Since early March, article after article has advised us on surviving the emotional realities of the pandemic—how to manage our anxiety and depression, what movies to best distract ourselves with, which social media platforms to limit using the most (all of them). I go for my midday walks, I have calls with friends every couple of days, I make sure to get in at least five servings of fruits and vegetables a day; but those have all served to merely hold the anxiety and sadness at bay, guard the walls of my existence just a little longer as more people fall ill and die around me and in circles increasingly close to me. What I discovered the day after our family friend died, though, was that perhaps there is a salve in leaning directly into this reality, rather than merely managing it: actively acknowledging it in the form of my own life, as with the clothes I wore.

After laying wreaths at the gravesite: Michelle Chikoanda with family in Malawi last year. (Photo courtesy of the author.)
After laying wreaths at the gravesite: Michelle Chikoanda with family in Malawi last year. (Photo courtesy of the author.)

When we were going through my father’s things after he died, my mother asked me if I wanted to take home a pair of his sneakers, as he shared my shoe size. He had been an avid exercise walker for most of his adult life, and whenever I would visit my parents in the two years of his cancer treatment, I would join him on his evening walks, so we could catch up while Mom prepared dinner.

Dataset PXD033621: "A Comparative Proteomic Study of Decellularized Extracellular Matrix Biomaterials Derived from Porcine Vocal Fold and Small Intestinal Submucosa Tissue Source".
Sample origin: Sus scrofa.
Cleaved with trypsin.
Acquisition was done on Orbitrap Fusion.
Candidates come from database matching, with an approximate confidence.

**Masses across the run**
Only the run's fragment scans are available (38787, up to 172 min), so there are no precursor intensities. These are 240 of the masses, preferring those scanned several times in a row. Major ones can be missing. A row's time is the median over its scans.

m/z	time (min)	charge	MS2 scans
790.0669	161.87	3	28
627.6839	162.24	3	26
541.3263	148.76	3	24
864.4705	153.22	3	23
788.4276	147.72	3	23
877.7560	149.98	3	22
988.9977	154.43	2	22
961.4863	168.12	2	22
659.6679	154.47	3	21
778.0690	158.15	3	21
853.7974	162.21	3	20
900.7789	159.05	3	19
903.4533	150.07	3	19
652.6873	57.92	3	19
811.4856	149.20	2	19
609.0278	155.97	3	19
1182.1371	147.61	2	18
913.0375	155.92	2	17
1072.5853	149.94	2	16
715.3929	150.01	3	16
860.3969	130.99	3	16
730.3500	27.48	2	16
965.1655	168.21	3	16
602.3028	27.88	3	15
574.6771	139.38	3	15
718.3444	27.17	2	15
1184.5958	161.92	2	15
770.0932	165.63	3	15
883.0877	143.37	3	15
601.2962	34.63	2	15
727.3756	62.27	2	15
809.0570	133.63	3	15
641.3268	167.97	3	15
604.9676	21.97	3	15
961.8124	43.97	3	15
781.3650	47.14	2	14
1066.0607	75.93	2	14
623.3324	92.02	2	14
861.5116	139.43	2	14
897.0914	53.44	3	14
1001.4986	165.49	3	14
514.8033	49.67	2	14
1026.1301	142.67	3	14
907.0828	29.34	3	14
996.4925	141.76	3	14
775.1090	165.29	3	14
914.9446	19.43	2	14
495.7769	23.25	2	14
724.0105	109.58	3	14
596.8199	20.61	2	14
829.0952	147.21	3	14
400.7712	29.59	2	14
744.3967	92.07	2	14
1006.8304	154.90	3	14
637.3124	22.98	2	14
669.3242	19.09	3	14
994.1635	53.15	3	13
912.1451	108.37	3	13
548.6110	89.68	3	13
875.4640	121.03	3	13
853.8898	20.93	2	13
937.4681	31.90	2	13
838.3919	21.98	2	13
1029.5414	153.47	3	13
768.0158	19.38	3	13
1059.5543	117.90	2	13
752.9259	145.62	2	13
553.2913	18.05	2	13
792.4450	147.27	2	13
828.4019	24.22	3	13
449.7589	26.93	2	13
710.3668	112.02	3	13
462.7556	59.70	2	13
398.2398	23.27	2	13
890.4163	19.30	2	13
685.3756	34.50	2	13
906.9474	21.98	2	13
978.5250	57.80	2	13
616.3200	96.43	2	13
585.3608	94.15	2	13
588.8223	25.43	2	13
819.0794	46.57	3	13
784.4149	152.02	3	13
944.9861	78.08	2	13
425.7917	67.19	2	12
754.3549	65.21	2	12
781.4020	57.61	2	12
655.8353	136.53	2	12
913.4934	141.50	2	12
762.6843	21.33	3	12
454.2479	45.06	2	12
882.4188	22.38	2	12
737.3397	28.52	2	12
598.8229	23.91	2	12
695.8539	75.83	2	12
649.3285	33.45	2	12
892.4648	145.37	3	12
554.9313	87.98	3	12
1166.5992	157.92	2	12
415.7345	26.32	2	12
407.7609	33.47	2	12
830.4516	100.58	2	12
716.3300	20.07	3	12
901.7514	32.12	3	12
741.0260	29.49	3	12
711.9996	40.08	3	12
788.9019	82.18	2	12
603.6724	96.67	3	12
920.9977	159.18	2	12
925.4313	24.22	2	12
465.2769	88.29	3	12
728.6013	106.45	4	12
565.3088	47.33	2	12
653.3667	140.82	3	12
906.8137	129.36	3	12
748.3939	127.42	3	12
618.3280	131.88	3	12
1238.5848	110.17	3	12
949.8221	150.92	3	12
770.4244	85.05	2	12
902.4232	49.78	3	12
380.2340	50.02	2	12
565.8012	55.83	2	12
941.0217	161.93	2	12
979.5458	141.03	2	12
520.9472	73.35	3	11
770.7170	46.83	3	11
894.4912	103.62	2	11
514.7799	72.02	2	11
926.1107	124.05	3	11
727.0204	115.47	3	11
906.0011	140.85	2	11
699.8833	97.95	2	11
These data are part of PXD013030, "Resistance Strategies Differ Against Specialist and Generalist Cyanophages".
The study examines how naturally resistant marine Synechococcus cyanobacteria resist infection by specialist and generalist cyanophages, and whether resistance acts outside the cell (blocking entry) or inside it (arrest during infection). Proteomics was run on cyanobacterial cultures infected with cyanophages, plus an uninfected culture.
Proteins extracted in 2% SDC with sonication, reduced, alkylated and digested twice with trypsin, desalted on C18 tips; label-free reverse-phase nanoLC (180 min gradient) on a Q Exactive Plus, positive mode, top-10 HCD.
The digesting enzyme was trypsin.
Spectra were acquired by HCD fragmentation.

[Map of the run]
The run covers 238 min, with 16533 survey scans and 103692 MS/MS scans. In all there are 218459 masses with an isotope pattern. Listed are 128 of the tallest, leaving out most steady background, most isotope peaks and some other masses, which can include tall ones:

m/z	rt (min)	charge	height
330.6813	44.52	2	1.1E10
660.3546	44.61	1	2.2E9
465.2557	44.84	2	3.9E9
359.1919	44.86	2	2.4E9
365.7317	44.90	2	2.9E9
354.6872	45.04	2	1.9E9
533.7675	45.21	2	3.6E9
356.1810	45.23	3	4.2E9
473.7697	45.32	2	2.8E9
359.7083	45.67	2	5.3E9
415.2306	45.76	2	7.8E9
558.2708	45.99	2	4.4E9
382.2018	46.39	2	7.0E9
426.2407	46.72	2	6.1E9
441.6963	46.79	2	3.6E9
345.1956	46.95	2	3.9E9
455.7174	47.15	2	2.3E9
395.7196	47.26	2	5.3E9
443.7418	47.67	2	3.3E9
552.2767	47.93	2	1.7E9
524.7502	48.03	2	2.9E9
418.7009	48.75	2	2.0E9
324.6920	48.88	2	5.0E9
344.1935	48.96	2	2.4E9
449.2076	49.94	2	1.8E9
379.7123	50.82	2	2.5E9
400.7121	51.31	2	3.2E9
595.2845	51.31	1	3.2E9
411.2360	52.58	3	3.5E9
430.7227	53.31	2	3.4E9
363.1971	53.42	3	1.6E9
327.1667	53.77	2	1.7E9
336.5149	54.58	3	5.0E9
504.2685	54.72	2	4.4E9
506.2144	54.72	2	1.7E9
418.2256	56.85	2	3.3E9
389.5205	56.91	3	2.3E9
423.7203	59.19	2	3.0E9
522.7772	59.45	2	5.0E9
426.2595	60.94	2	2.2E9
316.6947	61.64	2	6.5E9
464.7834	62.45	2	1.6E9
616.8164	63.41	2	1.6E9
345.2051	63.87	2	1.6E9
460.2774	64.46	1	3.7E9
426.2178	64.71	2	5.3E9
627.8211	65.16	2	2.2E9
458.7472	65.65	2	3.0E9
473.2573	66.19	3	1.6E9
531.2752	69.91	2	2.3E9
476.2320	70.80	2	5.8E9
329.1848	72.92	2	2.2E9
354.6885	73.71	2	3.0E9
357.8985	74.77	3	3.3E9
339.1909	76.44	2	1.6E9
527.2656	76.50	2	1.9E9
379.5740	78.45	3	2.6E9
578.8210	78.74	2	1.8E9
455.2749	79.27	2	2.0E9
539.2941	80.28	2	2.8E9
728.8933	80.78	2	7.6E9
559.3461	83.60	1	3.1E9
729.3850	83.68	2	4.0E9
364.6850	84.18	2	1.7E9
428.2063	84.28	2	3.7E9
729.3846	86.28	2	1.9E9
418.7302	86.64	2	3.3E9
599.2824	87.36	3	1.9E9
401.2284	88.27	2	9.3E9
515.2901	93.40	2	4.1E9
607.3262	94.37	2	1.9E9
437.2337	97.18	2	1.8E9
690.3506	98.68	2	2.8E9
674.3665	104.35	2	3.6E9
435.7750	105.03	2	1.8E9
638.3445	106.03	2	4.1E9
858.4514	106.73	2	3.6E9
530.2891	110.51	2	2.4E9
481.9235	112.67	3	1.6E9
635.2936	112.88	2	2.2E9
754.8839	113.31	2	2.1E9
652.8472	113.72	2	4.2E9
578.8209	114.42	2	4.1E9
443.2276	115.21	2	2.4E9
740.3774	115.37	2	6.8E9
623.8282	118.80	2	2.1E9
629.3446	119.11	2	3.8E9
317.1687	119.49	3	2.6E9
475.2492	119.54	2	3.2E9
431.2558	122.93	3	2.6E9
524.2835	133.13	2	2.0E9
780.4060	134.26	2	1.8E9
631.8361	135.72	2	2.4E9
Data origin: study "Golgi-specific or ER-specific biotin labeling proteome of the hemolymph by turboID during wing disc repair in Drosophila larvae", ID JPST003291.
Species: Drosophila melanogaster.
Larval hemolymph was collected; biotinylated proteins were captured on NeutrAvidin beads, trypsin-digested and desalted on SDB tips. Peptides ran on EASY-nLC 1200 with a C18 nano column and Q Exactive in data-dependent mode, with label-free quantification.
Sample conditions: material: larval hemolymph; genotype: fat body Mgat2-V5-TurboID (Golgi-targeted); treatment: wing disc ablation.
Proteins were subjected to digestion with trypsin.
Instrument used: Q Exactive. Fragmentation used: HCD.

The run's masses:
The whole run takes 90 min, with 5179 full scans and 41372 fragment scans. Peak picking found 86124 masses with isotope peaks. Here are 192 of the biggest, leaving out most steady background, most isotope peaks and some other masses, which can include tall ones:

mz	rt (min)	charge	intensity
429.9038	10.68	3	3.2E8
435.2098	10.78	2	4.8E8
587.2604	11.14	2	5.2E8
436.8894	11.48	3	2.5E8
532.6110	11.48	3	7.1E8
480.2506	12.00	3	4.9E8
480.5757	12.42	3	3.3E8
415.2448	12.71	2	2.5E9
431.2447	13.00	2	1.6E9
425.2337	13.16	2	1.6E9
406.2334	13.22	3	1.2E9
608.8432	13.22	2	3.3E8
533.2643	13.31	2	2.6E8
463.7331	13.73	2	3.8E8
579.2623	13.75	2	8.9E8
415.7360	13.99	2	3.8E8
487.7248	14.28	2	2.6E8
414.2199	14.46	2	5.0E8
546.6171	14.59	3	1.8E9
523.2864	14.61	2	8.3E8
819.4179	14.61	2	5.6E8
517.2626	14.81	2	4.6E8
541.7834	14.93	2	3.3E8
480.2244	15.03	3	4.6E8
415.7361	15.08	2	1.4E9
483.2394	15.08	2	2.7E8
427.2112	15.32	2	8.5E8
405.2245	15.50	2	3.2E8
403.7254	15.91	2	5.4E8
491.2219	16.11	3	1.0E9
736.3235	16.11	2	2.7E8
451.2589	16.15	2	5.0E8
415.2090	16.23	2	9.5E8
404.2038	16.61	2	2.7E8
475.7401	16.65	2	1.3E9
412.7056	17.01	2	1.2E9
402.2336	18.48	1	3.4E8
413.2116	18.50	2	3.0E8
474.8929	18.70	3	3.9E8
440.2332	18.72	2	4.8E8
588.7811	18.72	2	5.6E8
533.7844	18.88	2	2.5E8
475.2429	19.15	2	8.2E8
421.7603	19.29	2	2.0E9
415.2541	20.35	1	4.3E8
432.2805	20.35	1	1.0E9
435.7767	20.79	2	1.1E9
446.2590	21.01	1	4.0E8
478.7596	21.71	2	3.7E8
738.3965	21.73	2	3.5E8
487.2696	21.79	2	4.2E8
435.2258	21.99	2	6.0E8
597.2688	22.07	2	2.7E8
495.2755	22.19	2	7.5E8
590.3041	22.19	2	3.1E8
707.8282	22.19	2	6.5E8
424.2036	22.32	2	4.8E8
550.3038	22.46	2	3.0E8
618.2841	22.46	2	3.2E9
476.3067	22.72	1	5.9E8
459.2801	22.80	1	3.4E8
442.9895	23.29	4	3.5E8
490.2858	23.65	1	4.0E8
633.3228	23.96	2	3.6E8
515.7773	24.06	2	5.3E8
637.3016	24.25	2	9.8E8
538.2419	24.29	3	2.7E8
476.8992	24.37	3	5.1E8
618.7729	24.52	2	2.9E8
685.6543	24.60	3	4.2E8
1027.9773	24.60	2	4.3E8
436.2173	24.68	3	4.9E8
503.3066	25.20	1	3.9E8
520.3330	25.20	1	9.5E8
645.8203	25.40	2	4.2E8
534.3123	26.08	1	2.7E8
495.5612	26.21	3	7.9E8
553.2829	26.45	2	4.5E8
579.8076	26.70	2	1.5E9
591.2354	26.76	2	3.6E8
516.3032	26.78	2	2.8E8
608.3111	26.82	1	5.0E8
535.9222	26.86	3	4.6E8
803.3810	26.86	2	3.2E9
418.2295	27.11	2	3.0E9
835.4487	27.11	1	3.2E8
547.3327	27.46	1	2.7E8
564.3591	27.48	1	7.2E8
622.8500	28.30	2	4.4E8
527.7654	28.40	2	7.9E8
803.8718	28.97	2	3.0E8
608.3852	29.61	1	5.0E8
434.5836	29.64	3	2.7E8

I don’t wear those sneakers often, but on my daily neighborhood walk the day after our family friend died, I realized that the necessity of feeling grounded in that experience of mourning was a total one. So instead of my typical Converses, I wore Dad’s sneakers, a solid black pair of Skechers. Perhaps it was simply a matter of keeping my funeral outfit matched; perhaps it was a way of linking the two deaths on an ongoing continuum of loss. What it showed me, though, is that the balancing act between the dual needs of managing our realities and stepping directly into them is a necessary and neverending one, as we push forward with our lives in a world that seems in each moment to be ever more tightly shrouded in death’s shadow.

Looking loss in the eye

Some might light candles in windows, as signs of camaraderie or marking memories of lost loved ones; others might pick their clothes intentionally every day, whether mourning clothes or work clothes, insisting on maximally maintaining the known meanings of their lives. I make sure to eat my daily greens, but might also write notecards to loved ones to let them know they are still with me in mind and heart. And we all write our condolence messages, on the same social-media timelines we are also limiting—even as the messages continue to stack up, even as the effort feels more painful and draining with each note.

The ubiquitous reality of loss will be the most permanent shift when the effects of the pandemic finally slow, and thus it is the first thing we must look directly in the eye. Whatever the active shape of difference is in our lives, we step deliberately into it: for only in making the changed shapes of our lives tangible—a form of acceptance, perhaps—can we finally breathe more freely around the disorientation, and begin to make within it a new kind of home.